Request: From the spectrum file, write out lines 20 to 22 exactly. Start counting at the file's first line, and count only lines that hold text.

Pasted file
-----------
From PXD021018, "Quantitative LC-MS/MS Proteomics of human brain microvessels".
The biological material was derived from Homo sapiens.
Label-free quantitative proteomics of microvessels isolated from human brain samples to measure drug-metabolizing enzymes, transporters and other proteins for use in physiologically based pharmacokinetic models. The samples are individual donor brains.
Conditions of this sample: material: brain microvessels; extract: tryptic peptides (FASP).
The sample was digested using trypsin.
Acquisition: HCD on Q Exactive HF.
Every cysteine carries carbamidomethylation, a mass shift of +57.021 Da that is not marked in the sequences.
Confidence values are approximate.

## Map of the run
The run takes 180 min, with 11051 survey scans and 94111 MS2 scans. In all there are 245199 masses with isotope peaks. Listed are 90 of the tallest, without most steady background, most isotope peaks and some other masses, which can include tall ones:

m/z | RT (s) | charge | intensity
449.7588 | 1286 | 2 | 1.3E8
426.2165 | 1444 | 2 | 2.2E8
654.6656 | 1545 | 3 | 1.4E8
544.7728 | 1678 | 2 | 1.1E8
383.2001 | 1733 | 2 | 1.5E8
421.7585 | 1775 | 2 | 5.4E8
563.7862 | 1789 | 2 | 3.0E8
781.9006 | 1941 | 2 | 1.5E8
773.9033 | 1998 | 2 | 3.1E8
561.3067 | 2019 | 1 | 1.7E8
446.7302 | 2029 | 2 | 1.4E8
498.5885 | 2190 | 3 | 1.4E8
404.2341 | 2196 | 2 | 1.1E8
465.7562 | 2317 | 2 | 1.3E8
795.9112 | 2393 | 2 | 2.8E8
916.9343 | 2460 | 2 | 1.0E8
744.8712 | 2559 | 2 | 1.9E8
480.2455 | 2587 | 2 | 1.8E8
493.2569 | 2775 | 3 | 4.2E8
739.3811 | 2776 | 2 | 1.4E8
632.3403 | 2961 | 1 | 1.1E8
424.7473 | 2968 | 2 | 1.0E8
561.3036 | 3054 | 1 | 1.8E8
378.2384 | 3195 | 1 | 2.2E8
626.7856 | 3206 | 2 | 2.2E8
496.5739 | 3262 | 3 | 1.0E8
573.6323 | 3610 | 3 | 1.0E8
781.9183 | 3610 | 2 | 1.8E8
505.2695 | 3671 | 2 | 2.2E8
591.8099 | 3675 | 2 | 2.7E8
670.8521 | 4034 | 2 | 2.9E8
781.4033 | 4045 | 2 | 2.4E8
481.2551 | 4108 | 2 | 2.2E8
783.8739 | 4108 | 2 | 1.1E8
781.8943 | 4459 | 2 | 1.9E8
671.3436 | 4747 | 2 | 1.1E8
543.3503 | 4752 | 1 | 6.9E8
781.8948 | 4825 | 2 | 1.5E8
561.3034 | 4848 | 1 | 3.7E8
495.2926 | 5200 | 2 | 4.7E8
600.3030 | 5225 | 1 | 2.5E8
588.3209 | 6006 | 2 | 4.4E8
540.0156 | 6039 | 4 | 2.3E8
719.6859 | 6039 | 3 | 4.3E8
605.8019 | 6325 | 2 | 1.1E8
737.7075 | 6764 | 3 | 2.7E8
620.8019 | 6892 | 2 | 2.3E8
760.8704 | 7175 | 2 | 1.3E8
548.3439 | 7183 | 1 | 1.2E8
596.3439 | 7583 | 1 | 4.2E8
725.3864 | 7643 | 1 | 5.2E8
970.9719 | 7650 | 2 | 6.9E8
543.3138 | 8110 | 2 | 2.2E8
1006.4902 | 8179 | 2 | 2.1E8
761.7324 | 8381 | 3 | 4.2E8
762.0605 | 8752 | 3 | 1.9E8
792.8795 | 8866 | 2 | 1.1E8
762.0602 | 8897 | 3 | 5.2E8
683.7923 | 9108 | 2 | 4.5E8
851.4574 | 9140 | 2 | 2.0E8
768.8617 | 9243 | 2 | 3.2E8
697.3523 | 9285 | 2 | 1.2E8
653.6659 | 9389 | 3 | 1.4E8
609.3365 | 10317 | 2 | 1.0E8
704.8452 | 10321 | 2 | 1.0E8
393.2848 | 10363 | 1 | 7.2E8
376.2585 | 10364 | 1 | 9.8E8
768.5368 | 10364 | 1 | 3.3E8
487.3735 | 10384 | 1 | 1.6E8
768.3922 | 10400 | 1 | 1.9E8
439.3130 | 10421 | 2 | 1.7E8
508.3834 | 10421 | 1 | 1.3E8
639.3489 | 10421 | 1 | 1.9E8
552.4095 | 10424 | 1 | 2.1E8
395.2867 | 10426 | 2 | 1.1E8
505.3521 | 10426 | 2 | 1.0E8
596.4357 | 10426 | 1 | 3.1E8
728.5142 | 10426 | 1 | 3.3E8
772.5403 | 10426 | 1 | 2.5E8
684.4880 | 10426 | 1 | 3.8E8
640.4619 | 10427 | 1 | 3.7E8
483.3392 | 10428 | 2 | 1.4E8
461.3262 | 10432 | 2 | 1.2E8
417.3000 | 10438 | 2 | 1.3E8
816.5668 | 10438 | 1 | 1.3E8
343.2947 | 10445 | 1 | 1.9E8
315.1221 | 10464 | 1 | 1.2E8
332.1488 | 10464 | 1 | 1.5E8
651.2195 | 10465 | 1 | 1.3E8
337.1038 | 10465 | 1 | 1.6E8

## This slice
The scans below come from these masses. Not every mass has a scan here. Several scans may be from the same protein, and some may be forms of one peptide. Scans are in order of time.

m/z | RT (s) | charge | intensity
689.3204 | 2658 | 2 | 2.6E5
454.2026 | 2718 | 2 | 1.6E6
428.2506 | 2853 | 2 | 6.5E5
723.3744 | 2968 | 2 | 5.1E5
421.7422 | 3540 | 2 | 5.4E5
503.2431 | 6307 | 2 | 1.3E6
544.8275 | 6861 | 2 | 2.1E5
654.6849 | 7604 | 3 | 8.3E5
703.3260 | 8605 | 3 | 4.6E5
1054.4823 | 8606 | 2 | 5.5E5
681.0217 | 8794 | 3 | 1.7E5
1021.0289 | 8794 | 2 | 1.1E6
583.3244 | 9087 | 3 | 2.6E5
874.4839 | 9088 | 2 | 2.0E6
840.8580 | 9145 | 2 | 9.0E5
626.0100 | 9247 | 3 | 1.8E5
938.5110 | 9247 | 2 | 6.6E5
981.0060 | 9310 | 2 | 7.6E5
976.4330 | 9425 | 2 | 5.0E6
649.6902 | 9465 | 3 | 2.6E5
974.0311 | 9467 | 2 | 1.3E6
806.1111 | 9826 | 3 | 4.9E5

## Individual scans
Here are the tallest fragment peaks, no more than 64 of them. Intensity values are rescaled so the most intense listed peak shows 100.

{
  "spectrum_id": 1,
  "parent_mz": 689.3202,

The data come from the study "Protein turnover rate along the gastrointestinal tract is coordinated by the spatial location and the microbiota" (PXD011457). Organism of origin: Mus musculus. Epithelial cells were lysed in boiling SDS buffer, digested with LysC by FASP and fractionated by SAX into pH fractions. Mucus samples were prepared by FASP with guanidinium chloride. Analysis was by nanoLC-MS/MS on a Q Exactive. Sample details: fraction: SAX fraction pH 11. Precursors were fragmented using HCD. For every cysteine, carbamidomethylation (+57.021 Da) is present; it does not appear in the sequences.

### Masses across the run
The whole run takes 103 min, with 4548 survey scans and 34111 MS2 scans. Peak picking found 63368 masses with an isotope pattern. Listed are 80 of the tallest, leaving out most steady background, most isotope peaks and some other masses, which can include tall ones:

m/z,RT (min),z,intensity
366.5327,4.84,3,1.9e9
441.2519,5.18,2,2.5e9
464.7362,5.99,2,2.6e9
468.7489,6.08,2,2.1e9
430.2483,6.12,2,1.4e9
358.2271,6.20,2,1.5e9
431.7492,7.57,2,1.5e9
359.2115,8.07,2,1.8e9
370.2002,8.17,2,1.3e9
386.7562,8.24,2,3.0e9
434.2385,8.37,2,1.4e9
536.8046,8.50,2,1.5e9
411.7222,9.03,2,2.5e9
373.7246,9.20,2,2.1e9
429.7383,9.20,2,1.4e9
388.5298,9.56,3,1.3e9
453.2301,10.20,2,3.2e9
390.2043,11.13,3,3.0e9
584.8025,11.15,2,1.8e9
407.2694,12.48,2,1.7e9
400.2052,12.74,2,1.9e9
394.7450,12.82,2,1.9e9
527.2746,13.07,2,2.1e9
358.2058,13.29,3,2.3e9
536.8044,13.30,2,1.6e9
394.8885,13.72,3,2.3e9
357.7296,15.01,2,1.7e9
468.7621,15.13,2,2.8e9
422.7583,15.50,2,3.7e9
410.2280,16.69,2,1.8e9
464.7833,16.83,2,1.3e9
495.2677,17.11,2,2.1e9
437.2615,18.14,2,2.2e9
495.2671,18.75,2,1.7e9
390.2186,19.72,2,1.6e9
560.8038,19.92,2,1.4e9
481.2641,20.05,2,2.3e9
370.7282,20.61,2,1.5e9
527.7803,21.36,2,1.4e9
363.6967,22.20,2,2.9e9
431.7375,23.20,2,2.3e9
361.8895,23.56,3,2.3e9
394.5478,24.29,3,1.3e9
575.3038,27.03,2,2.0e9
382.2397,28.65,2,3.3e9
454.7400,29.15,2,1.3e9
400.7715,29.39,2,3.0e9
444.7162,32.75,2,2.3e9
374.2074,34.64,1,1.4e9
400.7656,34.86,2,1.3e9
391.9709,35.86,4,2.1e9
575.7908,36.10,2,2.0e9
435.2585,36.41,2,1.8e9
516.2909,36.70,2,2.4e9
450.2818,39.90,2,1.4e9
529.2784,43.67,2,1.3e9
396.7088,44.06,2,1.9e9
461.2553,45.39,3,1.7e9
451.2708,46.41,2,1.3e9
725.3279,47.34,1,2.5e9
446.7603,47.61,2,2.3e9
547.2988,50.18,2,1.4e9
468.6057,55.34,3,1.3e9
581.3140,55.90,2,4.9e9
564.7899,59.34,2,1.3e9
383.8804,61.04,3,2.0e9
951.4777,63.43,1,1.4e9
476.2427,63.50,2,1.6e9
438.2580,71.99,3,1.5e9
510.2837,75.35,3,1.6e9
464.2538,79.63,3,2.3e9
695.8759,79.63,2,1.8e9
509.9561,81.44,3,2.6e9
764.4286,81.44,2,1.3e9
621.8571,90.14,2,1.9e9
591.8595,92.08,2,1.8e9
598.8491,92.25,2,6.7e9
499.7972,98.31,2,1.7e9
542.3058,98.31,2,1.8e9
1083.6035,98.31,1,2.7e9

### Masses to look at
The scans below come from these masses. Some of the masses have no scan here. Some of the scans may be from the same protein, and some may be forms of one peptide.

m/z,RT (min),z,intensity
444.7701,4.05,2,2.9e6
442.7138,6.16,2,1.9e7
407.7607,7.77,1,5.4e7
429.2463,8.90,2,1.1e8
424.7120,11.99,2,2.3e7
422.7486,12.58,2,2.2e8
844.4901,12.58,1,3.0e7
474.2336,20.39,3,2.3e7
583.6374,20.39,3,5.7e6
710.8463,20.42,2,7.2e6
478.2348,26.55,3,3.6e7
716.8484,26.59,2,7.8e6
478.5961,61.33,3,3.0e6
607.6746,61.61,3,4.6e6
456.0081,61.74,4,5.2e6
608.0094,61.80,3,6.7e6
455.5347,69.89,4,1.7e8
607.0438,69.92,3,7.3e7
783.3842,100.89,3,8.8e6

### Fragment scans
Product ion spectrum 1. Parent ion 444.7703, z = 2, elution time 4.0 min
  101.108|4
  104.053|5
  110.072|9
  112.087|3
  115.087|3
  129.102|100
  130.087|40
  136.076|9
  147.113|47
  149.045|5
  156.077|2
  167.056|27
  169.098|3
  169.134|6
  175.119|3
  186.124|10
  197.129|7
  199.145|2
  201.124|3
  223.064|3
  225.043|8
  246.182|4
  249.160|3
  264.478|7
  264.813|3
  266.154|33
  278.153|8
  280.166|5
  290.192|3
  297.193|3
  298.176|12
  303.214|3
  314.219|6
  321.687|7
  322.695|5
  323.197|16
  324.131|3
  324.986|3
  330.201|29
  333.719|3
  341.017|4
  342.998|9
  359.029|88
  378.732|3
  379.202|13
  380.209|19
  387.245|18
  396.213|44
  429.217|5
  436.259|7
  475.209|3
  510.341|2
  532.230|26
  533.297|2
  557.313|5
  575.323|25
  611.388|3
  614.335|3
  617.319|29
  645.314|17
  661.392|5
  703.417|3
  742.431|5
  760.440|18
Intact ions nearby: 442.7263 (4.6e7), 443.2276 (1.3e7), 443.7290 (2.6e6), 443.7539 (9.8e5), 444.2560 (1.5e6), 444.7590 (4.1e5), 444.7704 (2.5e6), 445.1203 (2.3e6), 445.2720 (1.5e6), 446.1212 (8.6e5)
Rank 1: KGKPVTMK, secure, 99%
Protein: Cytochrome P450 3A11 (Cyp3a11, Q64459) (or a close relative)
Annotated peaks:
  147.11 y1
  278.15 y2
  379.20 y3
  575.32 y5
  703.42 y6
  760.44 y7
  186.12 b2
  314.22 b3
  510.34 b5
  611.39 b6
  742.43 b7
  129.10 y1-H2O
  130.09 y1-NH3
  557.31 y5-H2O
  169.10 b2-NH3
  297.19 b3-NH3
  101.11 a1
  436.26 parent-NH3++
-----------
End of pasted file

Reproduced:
773.9033 | 1998 | 2 | 3.1E8
561.3067 | 2019 | 1 | 1.7E8
446.7302 | 2029 | 2 | 1.4E8